Music’s part of that trend, too. It’s a natural evolution from production as a room – in the studio – to production anywhere, to production without wall sockets. Musicians are using those other mobile devices (iPhone, etc.), of course, but more conventional, music-specific hardware is getting in on the act, as well. Music industry giant Roland made battery power a feature of their exhibit at the NAMM trade show in January, showing off a whole orchestra worth of battery-powered instruments, and has a new generation of DSP that more easily runs on batteries. Rival Korg has found some of their hottest items, like the compact KAOSSilator, are the ones that you can run even away from a battery socket. And there are many other examples, including mobile recording and practice tools and coach class-ready MPCs. It’s not just about mobile devices: it’s about freedom from wall sockets.
All that is something busking musicians figured out long ago: if you can run on batteries, you can play music anywhere, including outdoors. But this isn’t just for buskers: it can mean impromptu music jams without digging out power strips, the ability to bring a few music gadgets onto a sofa and play with friends, or sitting in bed in the evening with some headphones working out musical ideas – no massive power bricks needed.
So, okay – what can you do on batteries? We’ve seen a number of mobile jams; the latest comes from a group in Spain. Juanjo Javierre writes:
We are five musicians from Huesca (north of Spain) We are member of a workshop called ART LAB Huesca. Last week we play a concert with instruments that works only with batteries: Omnichord, Otamatone, Tenori-on, Nintendo DS, Casiotone, Kalimba, IPad, Stylophone…. An unplugged electronic concert! It´s a joke but we are great fans from your blog and we want that you have the video.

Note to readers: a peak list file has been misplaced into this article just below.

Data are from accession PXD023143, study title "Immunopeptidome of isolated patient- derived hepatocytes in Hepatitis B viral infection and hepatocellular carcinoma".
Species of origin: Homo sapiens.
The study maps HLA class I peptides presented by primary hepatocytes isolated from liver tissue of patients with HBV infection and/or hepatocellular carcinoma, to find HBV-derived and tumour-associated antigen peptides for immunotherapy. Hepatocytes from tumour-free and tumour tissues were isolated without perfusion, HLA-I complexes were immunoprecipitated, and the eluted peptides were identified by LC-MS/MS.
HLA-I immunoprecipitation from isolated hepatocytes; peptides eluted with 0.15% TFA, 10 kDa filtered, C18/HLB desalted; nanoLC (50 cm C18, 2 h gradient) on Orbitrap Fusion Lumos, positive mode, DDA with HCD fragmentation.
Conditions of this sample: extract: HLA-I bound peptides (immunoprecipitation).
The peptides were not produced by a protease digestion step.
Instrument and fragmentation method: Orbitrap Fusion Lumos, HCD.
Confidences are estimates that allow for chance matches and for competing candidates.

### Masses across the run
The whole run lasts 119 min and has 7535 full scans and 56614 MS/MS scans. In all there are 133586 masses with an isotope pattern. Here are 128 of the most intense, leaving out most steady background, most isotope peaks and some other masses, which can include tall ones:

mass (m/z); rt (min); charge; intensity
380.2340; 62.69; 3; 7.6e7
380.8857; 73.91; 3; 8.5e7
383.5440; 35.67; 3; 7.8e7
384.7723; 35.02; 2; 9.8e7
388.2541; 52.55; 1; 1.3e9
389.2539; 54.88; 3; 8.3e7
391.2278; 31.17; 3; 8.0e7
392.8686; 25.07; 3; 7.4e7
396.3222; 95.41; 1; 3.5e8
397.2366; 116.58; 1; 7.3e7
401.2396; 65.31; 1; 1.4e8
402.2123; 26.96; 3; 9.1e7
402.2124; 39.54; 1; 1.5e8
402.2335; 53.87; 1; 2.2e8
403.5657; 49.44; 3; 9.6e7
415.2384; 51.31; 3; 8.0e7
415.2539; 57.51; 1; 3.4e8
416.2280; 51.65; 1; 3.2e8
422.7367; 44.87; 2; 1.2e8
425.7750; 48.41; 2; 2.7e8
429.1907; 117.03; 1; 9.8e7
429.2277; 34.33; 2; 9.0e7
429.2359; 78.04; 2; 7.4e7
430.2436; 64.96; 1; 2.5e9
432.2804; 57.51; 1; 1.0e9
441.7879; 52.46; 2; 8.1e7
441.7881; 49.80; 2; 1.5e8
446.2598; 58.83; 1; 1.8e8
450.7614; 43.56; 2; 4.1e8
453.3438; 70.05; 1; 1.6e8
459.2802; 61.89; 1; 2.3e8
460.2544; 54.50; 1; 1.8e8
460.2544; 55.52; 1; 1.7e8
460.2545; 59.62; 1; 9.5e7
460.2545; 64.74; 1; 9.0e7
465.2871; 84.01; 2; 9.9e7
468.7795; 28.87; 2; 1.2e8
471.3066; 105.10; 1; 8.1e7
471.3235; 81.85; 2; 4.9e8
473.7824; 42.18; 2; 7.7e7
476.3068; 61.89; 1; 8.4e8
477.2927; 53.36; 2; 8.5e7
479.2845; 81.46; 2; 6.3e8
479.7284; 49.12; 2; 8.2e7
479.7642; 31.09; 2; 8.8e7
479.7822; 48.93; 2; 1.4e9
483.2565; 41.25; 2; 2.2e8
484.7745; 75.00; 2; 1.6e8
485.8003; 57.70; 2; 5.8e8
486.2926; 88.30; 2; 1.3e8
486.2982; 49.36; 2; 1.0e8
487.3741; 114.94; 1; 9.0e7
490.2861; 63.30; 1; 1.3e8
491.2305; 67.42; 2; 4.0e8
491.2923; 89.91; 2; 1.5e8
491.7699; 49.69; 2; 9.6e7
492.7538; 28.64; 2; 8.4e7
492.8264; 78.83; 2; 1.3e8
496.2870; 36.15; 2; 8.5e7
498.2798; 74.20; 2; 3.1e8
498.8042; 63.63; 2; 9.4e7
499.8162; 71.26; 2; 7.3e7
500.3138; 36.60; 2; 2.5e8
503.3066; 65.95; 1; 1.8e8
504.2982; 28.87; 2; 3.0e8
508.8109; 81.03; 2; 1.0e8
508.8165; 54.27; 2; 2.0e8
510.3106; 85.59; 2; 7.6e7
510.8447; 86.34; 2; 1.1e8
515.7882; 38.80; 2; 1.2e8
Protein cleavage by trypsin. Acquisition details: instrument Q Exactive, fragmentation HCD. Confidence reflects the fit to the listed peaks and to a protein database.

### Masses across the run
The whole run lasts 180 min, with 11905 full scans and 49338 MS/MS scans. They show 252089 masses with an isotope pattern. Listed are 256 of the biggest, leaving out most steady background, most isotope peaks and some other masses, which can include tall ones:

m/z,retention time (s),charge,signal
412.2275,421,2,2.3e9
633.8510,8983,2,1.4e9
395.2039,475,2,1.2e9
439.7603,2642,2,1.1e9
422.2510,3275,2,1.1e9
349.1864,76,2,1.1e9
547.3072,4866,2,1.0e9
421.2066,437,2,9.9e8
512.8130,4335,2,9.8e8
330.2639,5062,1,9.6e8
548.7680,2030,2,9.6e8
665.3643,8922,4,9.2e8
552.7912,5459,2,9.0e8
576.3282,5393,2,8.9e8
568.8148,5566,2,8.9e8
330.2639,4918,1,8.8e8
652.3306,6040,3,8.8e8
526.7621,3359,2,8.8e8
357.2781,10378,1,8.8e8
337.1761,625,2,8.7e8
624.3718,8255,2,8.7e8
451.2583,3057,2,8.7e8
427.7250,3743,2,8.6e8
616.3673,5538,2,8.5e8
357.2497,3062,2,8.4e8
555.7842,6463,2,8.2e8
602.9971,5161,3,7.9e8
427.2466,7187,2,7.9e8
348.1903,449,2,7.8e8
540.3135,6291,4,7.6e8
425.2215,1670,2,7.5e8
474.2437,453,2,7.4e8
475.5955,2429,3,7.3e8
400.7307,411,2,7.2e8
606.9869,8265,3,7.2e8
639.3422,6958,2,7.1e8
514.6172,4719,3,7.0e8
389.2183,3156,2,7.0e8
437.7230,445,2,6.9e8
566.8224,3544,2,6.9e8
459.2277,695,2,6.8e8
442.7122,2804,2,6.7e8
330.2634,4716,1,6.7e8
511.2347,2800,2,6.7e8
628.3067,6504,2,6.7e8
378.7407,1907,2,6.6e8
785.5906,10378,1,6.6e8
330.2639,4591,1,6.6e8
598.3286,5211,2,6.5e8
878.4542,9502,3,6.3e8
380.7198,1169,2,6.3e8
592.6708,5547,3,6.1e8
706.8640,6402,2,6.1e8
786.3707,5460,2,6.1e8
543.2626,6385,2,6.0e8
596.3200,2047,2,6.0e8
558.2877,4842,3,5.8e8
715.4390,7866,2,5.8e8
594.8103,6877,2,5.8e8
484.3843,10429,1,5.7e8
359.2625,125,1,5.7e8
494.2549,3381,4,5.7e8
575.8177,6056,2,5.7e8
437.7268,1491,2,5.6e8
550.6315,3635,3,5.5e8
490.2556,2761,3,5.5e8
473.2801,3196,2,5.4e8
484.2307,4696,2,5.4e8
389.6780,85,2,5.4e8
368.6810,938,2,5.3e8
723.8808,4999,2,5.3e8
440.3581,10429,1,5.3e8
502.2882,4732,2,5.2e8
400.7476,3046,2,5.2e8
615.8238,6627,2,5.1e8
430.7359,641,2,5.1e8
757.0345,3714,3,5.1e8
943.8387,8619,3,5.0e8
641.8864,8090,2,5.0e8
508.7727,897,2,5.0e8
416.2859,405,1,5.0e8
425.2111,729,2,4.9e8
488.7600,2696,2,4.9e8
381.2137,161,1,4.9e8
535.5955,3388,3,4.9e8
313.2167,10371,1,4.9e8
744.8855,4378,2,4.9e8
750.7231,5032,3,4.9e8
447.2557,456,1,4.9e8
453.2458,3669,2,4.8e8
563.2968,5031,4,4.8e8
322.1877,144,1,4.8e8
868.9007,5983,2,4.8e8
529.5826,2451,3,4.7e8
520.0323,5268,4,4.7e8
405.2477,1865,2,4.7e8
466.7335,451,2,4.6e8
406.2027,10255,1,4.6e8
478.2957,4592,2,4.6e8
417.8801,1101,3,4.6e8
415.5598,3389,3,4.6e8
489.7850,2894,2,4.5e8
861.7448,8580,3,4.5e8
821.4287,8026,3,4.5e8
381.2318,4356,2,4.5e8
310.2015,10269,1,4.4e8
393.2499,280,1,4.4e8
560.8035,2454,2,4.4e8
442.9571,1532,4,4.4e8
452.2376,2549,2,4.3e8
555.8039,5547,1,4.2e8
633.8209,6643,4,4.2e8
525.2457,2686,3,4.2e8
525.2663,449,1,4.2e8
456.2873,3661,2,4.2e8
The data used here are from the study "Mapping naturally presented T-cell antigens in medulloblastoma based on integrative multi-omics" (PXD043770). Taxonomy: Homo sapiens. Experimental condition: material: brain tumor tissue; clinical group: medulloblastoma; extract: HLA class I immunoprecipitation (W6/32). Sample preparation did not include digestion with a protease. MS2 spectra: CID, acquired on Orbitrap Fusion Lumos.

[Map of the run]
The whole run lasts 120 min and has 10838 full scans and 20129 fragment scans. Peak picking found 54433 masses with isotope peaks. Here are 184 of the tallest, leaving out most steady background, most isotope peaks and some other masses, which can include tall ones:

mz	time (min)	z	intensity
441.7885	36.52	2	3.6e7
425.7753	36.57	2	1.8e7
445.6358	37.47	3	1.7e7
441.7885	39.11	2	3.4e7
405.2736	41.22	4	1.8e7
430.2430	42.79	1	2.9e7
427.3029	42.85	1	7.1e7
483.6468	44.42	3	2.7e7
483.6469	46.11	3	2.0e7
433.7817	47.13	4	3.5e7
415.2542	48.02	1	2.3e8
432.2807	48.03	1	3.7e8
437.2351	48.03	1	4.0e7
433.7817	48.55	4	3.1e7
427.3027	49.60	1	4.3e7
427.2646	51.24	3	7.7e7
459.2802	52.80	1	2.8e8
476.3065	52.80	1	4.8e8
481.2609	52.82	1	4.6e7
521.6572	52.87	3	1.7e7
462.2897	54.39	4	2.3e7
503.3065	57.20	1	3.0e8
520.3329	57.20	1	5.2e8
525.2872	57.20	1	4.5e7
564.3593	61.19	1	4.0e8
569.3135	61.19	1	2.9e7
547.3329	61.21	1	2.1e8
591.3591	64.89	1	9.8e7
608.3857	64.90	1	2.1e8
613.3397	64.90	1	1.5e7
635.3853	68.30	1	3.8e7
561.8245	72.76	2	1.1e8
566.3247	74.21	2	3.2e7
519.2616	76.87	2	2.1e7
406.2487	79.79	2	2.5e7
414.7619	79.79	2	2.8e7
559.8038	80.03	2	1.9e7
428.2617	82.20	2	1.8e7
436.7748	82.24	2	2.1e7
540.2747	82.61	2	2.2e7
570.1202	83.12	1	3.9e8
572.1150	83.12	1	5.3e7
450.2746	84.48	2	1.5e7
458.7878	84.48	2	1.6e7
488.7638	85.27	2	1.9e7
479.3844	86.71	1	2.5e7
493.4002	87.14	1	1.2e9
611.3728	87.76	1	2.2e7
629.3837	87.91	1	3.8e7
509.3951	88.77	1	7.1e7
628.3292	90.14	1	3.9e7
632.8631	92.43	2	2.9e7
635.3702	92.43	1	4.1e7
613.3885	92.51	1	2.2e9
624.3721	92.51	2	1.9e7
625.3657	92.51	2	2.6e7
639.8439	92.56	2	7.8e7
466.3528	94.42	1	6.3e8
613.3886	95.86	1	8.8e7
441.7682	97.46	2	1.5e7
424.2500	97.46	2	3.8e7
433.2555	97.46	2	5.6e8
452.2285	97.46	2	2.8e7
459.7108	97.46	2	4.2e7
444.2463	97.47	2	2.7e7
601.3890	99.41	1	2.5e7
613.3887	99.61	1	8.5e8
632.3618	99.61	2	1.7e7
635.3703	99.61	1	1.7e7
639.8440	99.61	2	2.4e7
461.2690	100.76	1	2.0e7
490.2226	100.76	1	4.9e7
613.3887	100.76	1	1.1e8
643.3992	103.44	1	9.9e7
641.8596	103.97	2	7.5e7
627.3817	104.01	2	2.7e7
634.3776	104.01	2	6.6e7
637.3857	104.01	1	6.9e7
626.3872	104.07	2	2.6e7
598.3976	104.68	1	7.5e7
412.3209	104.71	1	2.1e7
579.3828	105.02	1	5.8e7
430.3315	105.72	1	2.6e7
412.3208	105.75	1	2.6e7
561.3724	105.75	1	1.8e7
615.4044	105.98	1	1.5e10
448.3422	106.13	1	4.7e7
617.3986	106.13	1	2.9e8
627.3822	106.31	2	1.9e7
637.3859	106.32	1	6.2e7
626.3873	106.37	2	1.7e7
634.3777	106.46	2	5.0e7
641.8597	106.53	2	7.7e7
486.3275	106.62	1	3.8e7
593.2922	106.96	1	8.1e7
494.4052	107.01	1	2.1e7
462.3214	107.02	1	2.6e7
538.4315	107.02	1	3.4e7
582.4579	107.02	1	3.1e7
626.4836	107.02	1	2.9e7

It may be a joke, but it’s something I’m increasingly interested in. The ensemble they’ve entitled “Art Lag Geek Orquestra,” and you can see they’re having a blast. Now they just need a battery-powered mixer and PA, both of which are very possible.
So, I turn the conversation to you: what’s your favorite battery-powered device? iPhone? Casiotone? Got something not mentioned here? (Mobile field recording ought to get a nod, too.) Or do you find for live performance away from the grid, the key word is “generator”?
Bibio's 'Ambivalence Avenue' may be a year old, but here at Beatportal HQ, we sometimes have trouble finding time to listen to anything else. There's something about its feathery textures and lilting rhythms that gives it an air of unflappable calm. With Bibio streaming out of the office speakers, we can almost pretend we're lounging in a park somewhere, grilling corn on the cob and reading trashy summer fiction.
In the five years since Bibio (aka Steven Wilkinson) released his first album for California's leftfield hip-hop label Mush, and then moved on to Warp Records, he's refined his brand of dreamy downtempo into one of the most distinctive sounds going. Given that today is the summer solstice, we figured it was the perfect time to meet the man responsible for such sunset-friendly grooves. Roll out your Pendleton blanket and get cozy.